Food protein–induced enterocolitis syndrome due to buckwheat: A case report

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Manabu Miyamoto
Masaya Kato
Shinya Yoshihara
Yoshihide Terashi
Koryo Nakayama
Fumitaka Takayanagi
Yusuke Ando
Yuji Fujita
Motoko Nakayama
Shigemi Yoshihara


food protein-induced enterocolitis syndrome, lymphocyte stimulation test, oral food challenge, specific IgE antibody, thymus and activation- regulated chemokine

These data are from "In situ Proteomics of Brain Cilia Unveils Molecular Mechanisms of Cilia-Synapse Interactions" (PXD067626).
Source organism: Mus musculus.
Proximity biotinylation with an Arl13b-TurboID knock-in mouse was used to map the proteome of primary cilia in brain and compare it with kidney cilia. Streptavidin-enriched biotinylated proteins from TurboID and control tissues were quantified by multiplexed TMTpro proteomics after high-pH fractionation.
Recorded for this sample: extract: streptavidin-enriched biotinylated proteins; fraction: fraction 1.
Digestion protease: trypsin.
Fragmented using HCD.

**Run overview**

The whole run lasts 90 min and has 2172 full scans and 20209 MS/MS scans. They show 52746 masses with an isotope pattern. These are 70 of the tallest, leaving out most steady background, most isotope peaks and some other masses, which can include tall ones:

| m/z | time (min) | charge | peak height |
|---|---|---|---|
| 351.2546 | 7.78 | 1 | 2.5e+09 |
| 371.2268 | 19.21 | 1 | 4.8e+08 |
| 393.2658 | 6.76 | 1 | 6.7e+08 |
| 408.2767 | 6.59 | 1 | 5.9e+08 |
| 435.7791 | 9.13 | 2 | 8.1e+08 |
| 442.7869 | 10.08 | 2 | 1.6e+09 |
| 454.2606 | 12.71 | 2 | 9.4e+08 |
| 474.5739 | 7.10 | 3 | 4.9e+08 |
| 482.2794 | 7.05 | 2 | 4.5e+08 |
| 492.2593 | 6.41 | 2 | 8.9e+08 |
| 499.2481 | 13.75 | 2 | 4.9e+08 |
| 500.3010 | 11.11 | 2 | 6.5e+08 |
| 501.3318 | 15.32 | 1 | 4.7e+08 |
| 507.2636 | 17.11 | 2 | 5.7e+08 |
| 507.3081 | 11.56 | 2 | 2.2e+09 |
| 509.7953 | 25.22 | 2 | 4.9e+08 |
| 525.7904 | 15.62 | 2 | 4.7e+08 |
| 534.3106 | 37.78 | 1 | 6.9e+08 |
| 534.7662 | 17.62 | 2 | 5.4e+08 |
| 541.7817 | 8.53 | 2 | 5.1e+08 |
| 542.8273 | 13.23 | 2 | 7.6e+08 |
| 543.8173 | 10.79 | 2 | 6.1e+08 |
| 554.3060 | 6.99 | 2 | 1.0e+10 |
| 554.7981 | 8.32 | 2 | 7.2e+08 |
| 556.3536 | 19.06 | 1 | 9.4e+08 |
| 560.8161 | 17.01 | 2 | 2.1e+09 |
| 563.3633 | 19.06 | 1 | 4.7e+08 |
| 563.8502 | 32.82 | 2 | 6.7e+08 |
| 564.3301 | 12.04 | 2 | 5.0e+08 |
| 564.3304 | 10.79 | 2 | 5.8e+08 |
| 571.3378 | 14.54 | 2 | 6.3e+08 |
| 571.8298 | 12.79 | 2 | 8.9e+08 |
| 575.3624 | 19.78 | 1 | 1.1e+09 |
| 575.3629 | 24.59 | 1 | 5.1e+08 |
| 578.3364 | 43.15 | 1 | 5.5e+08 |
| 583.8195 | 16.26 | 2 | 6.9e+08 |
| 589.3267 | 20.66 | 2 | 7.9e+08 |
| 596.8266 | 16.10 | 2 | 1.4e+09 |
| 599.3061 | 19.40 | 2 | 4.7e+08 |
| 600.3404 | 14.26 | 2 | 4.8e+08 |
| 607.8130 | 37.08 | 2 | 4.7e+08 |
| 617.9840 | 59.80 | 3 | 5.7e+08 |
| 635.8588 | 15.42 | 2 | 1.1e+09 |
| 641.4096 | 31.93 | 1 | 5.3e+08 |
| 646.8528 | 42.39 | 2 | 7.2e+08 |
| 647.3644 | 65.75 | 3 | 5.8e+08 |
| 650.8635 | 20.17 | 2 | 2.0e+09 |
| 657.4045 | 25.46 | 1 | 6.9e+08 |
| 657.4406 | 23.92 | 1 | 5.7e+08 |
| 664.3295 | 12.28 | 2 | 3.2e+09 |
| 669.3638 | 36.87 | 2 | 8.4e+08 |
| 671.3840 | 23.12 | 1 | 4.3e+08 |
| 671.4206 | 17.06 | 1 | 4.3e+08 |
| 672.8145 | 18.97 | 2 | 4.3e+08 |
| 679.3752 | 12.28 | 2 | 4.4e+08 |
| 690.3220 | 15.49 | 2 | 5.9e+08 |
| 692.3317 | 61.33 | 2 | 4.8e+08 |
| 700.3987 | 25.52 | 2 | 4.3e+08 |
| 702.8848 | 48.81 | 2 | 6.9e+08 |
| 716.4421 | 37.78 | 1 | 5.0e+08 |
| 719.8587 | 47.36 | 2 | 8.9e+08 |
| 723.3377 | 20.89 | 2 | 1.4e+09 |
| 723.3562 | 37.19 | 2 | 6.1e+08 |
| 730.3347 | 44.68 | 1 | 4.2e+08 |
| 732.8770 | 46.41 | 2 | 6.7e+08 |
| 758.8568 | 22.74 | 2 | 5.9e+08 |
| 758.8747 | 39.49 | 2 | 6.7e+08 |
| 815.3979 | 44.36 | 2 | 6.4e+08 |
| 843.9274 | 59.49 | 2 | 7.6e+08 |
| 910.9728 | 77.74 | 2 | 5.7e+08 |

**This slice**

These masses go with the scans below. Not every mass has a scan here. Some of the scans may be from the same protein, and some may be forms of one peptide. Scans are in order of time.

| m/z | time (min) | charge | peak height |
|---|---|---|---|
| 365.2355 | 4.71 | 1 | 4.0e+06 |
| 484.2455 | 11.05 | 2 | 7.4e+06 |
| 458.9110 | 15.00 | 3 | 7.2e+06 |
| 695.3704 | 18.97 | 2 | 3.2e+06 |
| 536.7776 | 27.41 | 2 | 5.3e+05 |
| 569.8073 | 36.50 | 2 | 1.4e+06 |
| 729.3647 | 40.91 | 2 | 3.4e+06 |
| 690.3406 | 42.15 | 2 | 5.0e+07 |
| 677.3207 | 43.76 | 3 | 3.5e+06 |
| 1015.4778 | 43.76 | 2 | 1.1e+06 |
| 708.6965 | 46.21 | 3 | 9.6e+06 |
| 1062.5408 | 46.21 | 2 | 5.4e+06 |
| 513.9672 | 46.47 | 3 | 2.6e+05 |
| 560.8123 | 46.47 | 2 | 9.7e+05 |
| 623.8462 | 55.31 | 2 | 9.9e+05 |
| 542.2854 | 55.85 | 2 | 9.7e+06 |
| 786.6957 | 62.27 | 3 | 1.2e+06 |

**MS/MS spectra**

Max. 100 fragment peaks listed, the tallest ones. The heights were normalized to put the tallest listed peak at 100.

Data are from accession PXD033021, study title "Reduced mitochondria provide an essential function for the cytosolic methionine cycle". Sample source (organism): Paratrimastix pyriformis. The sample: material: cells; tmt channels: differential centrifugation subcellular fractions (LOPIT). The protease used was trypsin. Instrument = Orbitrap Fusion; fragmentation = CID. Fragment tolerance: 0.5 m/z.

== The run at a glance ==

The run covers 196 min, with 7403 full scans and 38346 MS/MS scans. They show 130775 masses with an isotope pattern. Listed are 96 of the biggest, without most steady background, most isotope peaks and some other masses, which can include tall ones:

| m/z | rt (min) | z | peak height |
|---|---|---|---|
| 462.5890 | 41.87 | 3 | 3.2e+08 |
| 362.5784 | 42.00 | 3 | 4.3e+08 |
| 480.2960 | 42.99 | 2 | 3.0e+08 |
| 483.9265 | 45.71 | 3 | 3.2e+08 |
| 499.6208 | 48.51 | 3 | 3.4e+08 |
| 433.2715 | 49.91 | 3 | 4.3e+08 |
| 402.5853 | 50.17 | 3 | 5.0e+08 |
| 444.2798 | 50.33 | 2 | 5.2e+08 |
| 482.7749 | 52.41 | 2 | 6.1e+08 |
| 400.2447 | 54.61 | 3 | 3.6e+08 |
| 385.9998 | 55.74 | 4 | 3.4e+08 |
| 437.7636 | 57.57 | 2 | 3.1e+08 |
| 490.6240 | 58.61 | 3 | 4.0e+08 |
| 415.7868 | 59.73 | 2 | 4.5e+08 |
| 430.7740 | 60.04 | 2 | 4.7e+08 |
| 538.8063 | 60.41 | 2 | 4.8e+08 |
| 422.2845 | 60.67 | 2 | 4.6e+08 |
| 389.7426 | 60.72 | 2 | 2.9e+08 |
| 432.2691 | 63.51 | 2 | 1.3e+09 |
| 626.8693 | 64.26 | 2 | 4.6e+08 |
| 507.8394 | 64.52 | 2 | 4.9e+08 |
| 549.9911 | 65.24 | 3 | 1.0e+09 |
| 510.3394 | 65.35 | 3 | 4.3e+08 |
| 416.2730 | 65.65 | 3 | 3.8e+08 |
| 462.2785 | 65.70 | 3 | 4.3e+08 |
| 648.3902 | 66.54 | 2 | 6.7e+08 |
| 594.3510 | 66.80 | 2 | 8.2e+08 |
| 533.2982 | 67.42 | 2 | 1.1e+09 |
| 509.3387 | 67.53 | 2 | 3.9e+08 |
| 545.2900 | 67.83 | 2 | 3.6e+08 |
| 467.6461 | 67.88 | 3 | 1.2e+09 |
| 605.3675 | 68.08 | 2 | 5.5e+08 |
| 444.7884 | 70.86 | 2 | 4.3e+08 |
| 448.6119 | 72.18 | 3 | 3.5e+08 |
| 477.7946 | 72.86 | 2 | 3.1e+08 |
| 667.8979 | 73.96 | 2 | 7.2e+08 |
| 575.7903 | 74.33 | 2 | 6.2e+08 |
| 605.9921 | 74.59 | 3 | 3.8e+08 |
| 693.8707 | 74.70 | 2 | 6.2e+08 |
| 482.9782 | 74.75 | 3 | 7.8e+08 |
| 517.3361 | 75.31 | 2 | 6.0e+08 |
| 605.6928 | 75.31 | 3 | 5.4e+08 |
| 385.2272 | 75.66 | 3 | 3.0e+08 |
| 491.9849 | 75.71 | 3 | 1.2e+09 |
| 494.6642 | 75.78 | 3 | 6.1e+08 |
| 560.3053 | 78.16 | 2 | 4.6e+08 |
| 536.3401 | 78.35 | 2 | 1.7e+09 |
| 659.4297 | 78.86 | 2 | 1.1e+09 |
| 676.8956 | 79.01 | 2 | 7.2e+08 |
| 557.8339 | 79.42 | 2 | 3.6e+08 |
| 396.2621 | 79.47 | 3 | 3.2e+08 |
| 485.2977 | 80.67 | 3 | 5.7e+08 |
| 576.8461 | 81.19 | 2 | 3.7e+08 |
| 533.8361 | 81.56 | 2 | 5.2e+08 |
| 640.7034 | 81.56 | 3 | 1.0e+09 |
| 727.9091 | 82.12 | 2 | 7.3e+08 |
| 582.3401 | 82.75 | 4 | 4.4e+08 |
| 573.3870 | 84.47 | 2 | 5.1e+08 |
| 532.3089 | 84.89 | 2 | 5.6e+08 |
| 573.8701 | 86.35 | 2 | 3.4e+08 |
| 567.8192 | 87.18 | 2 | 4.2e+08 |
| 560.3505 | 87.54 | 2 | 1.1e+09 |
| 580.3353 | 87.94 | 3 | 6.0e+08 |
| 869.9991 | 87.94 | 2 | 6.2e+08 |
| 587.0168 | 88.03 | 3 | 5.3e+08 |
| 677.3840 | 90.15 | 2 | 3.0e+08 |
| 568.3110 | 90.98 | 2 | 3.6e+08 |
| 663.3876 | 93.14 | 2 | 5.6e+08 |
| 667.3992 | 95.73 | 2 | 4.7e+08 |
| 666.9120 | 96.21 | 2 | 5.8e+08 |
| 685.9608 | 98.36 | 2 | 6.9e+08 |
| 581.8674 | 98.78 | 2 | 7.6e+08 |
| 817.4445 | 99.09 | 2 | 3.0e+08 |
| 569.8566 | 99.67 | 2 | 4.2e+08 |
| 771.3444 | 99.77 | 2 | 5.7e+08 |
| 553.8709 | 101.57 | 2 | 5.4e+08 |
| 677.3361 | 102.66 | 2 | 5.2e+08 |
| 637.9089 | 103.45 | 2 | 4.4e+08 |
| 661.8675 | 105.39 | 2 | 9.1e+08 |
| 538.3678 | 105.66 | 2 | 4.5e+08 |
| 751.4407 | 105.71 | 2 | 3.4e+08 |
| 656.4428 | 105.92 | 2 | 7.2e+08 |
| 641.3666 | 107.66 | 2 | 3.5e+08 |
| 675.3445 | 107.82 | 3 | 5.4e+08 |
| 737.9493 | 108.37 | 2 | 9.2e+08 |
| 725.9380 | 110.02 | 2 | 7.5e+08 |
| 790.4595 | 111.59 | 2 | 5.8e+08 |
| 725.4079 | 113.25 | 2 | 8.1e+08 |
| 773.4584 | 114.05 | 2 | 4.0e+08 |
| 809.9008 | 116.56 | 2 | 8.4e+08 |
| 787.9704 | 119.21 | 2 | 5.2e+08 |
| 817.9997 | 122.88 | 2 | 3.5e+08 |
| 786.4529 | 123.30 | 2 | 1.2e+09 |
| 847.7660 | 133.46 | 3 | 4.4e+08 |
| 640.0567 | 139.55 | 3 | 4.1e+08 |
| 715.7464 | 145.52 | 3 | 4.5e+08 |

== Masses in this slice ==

Buckwheat is a rare causative food for food protein–induced enterocolitis syndrome (FPIES). To date, it is unknown what laboratory data patients with FPIES caused by buckwheat show. We report a 4-year-old female with FPIES caused by buckwheat and the laboratory results. Skin prick, specific IgE antibody, and basophil activation tests were negative; however, the lymphocyte stimulation test (LST) revealed a 10.2-fold increase in activation compared with the negative control. In an open-label oral food challenge (OFC) of 80 g boiled buckwheat noodles, 3 hours after ingestion, vomiting occurred four times in a 2-hour duration. Therefore, we diagnosed the patient with FPIES caused by buckwheat. Her neutrophil count, C-reactive protein, and thymus and activation-regulated chemokine were elevated after the OFC. Moreover, the patient had a positive reaction to the LST, which may theoretically be useful in diagnosing non-immunoglobulin E-mediated gastrointestinal food allergies. FPIES caused by buckwheat is rare; however, we found that the same laboratory results were observed in a comparison of FPIES cases caused by other foods.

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